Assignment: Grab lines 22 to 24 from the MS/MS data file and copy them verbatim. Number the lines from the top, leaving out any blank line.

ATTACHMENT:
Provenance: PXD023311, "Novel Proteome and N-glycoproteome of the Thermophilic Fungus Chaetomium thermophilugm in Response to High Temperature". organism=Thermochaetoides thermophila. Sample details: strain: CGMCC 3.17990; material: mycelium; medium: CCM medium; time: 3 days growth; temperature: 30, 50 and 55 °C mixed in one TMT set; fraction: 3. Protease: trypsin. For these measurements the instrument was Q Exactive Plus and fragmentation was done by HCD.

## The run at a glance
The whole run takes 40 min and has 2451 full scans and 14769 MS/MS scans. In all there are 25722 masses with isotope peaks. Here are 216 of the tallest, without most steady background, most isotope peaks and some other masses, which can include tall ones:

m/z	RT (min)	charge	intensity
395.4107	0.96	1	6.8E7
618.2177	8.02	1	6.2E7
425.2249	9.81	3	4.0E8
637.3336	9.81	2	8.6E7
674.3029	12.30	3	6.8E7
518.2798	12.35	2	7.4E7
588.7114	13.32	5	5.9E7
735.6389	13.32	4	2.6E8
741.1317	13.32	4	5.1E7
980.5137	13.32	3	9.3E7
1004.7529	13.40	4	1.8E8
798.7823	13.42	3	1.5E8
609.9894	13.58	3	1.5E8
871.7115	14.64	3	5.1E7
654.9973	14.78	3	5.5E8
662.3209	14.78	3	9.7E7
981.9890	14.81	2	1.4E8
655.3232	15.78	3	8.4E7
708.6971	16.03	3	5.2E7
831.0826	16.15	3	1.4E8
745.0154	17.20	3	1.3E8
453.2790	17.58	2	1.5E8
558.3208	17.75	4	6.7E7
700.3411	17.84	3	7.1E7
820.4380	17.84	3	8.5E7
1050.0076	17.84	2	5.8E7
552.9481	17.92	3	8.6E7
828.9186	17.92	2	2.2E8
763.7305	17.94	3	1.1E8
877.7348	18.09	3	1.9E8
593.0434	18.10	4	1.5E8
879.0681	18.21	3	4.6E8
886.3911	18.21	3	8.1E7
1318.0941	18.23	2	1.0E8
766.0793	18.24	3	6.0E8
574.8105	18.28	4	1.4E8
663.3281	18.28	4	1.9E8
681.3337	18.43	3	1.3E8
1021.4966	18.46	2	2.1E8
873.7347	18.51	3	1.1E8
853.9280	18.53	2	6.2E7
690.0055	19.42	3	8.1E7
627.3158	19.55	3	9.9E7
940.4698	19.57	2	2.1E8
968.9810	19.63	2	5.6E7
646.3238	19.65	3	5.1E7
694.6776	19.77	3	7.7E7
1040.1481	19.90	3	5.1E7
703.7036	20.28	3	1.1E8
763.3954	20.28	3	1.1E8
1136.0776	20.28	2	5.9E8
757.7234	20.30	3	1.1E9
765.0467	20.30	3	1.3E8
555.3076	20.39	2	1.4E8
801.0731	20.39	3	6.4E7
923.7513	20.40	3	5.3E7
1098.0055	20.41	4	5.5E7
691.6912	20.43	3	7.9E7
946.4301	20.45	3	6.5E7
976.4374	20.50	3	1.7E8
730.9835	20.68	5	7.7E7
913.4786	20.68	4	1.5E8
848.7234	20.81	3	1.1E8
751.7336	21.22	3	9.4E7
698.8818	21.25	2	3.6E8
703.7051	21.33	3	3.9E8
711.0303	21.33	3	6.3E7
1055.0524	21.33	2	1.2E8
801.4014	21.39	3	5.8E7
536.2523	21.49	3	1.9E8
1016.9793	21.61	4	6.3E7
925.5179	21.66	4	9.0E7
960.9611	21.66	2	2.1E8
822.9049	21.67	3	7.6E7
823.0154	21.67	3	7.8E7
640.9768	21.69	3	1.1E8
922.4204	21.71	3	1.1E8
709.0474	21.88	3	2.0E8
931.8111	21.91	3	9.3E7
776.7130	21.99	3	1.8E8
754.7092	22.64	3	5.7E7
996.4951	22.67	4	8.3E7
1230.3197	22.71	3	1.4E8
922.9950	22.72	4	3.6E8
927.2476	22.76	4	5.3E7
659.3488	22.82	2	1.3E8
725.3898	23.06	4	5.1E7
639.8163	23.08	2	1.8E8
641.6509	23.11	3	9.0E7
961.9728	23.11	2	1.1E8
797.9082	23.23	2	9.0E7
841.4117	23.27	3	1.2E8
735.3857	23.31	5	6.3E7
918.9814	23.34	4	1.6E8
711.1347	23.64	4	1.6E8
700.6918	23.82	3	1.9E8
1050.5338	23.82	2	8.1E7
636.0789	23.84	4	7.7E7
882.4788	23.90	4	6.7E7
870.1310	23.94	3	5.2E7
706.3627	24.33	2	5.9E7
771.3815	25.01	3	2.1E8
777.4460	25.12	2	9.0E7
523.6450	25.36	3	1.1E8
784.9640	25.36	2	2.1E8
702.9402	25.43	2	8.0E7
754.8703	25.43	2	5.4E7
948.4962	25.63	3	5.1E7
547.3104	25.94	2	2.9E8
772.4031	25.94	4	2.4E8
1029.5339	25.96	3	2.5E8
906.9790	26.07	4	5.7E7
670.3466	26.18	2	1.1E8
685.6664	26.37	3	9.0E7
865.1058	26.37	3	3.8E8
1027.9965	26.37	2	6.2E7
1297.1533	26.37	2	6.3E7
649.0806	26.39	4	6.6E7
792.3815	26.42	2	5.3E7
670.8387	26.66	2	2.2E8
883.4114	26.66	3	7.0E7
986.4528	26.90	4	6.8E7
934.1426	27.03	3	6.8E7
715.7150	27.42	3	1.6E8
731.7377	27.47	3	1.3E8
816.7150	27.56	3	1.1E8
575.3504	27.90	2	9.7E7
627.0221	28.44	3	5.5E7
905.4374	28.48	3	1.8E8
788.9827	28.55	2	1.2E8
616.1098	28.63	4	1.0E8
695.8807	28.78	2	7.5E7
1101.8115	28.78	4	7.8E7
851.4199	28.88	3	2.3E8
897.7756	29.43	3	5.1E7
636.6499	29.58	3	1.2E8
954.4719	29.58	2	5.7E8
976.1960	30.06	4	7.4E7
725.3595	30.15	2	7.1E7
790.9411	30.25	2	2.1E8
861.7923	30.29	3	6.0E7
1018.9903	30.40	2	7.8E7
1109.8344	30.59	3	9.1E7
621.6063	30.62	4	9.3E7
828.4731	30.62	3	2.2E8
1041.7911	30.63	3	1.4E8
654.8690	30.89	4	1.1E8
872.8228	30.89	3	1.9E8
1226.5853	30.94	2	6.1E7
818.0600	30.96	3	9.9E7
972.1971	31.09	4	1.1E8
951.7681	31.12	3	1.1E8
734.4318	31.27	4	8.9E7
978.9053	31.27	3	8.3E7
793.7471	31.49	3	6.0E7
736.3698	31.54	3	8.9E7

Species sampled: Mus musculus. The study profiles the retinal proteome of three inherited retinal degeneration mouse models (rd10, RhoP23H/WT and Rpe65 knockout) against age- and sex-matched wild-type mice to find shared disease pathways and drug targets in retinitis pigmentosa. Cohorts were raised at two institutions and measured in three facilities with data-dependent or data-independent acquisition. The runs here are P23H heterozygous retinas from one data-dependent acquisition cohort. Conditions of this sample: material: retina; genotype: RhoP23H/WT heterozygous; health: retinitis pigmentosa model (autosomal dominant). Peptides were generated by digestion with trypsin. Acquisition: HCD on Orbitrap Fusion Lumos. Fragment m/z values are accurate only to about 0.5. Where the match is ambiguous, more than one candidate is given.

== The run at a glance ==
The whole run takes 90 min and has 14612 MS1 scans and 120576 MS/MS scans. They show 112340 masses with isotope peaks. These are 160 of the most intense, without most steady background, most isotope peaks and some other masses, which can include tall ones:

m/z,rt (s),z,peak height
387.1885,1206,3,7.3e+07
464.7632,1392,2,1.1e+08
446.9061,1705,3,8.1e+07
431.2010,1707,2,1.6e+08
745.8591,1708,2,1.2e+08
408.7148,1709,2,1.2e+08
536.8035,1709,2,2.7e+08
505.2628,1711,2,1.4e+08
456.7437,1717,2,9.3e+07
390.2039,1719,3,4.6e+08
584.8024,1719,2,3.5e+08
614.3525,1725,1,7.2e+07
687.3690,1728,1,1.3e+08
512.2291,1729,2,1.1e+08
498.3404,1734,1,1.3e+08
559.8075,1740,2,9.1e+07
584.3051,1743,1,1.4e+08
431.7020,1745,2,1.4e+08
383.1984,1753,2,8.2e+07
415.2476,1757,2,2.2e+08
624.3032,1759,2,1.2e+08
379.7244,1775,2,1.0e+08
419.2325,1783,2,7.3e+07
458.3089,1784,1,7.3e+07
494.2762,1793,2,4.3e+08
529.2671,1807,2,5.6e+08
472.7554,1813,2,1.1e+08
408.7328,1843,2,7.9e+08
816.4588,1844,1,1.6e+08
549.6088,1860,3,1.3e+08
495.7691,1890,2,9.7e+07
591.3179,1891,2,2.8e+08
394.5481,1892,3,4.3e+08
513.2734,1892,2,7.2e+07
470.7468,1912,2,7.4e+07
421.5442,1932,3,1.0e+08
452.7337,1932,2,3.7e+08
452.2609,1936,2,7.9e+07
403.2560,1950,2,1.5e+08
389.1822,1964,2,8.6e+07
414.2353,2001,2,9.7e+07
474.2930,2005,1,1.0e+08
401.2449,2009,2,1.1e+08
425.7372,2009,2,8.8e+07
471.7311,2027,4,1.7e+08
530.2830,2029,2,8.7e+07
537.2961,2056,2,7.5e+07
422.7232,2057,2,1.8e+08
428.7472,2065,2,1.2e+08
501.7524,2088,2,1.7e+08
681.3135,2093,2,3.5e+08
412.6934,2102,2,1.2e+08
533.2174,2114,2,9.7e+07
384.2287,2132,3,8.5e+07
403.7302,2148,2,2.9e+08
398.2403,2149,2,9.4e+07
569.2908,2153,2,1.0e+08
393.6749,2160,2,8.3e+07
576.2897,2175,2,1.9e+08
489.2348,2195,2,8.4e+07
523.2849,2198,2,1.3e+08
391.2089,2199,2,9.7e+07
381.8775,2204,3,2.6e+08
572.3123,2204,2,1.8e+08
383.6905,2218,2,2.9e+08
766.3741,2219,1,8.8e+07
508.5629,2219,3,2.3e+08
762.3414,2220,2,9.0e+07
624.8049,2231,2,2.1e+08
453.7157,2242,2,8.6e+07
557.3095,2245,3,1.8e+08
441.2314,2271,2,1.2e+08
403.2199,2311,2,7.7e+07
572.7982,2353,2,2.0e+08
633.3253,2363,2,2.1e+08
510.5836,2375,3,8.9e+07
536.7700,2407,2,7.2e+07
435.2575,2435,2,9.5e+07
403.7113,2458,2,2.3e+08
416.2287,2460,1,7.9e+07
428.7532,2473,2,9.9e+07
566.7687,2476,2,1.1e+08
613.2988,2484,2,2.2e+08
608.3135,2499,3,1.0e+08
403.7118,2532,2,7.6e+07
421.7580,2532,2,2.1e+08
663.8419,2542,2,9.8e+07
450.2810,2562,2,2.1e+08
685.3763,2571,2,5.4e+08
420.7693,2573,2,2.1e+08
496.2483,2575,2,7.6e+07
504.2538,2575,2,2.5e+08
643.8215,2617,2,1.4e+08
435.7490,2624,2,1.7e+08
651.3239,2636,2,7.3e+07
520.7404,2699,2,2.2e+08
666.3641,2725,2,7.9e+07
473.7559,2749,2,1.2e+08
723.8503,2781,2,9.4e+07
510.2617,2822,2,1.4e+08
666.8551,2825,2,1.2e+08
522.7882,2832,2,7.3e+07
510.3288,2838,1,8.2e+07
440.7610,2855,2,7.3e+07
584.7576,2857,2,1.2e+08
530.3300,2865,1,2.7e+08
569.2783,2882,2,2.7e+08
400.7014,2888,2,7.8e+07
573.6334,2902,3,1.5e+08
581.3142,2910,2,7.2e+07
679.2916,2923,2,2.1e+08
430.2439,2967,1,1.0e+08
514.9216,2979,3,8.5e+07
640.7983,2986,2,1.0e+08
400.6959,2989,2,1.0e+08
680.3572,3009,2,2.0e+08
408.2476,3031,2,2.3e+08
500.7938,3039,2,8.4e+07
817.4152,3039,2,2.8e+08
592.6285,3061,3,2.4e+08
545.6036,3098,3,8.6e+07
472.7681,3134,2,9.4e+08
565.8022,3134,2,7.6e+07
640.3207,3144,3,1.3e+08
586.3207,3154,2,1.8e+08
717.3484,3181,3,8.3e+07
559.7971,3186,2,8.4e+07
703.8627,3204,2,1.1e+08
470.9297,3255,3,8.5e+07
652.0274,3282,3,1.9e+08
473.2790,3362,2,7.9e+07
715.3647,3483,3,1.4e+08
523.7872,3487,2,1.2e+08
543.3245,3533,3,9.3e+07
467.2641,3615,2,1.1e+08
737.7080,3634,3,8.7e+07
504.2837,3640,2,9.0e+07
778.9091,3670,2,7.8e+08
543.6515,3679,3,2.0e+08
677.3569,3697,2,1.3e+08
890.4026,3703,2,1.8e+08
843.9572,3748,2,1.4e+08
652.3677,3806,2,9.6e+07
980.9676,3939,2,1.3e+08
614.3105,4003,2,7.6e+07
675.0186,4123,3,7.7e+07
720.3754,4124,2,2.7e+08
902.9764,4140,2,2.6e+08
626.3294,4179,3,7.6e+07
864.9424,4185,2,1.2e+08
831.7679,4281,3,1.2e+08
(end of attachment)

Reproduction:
655.3232	15.78	3	8.4E7
708.6971	16.03	3	5.2E7
831.0826	16.15	3	1.4E8